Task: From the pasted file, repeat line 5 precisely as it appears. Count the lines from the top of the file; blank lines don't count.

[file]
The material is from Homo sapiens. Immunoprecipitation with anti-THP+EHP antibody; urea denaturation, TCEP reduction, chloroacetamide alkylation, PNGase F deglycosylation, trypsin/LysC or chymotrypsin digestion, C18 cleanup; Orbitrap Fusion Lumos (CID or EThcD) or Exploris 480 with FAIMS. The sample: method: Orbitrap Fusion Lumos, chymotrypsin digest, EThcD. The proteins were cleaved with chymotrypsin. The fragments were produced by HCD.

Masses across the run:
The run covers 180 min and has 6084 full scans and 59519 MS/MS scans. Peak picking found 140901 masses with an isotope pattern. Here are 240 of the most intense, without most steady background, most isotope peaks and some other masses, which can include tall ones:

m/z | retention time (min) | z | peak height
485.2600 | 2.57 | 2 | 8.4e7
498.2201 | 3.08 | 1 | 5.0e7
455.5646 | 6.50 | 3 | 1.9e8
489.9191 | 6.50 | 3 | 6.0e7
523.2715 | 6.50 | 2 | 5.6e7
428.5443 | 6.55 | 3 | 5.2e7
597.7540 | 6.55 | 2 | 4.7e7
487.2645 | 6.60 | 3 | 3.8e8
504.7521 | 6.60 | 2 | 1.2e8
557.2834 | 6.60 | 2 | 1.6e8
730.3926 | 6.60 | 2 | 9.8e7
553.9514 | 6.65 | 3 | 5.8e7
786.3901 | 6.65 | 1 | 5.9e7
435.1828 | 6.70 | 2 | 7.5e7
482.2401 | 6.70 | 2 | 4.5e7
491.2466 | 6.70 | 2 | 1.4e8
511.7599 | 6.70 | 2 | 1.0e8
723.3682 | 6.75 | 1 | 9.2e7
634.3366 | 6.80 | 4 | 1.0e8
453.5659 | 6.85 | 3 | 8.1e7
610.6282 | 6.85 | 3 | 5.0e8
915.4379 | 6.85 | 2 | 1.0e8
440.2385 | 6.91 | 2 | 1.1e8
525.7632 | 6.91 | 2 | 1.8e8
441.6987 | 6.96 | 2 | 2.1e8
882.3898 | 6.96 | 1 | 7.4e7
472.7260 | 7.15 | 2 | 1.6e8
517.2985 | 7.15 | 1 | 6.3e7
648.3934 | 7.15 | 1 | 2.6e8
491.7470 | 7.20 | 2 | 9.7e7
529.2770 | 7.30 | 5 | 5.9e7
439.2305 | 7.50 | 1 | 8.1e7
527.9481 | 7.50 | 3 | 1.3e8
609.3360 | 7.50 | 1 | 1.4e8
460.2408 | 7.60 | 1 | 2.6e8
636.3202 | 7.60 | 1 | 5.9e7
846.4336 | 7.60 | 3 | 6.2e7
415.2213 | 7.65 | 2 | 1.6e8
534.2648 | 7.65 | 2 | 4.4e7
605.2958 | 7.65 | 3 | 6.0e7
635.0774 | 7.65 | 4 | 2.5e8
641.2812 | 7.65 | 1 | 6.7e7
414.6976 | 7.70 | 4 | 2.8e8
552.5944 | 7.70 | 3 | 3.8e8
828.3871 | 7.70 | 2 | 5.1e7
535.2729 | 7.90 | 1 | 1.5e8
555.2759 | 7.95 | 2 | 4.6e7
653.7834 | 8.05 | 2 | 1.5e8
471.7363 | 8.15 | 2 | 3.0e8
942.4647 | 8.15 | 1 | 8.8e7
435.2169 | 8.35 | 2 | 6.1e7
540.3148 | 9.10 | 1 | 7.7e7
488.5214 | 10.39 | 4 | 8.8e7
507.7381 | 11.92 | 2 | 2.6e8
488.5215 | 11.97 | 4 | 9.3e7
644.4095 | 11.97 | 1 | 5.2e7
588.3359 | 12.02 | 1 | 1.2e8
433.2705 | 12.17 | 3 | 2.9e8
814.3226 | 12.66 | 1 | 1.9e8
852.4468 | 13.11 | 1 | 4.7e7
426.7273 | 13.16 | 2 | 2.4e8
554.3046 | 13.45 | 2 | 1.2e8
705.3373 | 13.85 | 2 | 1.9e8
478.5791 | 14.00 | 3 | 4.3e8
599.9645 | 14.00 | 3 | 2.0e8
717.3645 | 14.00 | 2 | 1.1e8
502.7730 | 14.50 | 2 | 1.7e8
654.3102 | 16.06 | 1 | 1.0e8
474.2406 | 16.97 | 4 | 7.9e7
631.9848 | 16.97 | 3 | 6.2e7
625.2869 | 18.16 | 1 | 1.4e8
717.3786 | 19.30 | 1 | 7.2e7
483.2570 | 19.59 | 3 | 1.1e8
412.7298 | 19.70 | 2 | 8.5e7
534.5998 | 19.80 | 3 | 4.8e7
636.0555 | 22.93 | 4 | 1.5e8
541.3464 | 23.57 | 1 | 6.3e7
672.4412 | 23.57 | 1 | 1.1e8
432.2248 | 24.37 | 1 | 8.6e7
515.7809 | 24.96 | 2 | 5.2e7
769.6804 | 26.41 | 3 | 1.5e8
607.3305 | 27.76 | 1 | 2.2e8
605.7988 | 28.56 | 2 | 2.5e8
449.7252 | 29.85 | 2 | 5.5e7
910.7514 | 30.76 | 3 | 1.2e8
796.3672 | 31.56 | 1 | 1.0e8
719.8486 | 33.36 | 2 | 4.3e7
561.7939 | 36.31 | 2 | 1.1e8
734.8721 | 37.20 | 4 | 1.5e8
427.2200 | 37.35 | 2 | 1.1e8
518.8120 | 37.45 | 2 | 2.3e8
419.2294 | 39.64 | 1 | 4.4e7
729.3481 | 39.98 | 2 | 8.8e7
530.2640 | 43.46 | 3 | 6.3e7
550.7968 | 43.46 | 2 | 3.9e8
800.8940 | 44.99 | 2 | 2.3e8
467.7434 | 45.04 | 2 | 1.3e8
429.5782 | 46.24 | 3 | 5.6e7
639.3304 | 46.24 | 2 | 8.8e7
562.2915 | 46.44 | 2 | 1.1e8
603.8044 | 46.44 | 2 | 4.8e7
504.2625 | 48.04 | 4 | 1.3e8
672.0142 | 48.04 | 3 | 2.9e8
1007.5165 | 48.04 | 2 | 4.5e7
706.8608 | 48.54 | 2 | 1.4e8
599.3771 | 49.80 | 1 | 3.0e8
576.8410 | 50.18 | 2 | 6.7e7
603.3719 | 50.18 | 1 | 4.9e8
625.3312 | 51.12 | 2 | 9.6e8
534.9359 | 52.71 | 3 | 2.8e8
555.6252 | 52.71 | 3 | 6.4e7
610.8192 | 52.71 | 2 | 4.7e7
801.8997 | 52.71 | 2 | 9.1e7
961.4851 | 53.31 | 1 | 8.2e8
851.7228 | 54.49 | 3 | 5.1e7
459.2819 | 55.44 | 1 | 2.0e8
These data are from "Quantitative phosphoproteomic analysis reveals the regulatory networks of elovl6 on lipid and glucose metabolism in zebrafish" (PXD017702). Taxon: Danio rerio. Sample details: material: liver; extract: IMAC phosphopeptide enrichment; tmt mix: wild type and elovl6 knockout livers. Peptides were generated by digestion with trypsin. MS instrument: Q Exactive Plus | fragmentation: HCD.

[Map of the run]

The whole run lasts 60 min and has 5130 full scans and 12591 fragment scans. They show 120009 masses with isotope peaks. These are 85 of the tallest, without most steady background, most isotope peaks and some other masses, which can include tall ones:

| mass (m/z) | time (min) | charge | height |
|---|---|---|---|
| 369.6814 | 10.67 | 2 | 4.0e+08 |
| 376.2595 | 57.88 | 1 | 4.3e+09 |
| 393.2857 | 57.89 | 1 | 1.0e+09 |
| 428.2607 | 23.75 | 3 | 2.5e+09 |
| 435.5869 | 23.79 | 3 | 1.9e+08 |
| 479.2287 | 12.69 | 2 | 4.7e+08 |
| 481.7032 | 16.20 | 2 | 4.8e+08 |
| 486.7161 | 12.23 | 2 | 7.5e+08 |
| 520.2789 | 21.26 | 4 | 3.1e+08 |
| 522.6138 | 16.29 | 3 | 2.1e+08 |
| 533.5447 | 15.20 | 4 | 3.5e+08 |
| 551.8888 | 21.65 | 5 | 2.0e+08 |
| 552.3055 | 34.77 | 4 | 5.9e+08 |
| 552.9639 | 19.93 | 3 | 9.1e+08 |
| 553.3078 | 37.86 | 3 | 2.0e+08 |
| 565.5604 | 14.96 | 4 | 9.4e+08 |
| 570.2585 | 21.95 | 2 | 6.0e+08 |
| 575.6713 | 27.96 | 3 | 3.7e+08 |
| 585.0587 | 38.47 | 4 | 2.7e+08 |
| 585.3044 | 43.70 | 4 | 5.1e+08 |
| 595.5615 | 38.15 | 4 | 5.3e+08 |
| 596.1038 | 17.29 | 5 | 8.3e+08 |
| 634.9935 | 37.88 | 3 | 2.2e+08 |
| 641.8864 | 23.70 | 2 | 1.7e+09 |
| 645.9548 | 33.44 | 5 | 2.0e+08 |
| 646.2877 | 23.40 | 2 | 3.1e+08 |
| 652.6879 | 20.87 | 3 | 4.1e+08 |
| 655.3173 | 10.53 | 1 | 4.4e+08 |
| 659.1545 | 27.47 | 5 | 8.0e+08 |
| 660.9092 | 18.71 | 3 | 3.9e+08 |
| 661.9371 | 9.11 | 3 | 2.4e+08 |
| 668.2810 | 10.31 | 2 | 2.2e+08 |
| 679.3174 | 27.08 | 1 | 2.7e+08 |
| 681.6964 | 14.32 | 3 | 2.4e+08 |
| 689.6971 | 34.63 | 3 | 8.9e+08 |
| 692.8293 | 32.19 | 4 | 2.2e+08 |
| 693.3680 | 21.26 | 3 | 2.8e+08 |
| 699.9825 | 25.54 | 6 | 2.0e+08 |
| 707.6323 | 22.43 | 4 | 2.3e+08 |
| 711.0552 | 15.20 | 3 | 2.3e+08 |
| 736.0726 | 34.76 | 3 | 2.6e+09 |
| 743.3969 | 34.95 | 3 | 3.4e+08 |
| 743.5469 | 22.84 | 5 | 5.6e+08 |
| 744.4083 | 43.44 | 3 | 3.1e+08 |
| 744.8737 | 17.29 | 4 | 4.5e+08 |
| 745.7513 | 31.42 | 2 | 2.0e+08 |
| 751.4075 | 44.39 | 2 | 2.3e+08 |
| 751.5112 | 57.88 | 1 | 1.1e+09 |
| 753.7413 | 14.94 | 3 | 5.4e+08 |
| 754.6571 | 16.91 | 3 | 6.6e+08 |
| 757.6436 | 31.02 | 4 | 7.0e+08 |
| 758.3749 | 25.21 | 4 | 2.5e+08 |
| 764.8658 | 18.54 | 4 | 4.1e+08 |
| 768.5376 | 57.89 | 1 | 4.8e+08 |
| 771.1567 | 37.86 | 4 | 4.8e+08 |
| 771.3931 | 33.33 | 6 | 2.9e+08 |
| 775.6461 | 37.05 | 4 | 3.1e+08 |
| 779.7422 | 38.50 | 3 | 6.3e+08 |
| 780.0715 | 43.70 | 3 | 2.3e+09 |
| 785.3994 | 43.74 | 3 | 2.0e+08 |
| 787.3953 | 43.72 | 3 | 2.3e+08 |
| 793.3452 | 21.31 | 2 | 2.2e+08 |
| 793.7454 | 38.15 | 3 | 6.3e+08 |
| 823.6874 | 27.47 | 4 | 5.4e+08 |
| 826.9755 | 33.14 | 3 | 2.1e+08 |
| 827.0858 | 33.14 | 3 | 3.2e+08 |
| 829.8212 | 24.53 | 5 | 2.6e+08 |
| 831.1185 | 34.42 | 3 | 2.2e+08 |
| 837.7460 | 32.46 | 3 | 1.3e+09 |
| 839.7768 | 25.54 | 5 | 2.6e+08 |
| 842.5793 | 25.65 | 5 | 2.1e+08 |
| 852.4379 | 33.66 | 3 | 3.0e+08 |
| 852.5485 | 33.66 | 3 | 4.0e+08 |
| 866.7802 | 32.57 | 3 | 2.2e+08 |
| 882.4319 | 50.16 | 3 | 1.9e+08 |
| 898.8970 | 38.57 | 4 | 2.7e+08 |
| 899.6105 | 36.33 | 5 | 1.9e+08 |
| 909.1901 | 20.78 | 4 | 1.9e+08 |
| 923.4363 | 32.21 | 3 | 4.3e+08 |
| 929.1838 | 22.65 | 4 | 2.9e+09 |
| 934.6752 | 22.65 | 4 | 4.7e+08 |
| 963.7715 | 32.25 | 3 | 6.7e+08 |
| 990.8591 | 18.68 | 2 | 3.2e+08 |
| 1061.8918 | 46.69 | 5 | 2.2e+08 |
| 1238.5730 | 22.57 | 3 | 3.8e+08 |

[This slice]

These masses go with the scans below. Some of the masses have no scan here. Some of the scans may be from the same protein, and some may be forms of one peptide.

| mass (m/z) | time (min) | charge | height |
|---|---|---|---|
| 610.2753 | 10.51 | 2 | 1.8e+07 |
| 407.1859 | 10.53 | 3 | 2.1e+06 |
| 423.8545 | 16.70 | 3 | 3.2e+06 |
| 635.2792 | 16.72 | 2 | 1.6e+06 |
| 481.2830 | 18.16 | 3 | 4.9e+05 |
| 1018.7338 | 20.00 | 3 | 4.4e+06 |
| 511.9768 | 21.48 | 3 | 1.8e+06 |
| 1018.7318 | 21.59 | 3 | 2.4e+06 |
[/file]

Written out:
485.2600 | 2.57 | 2 | 8.4e7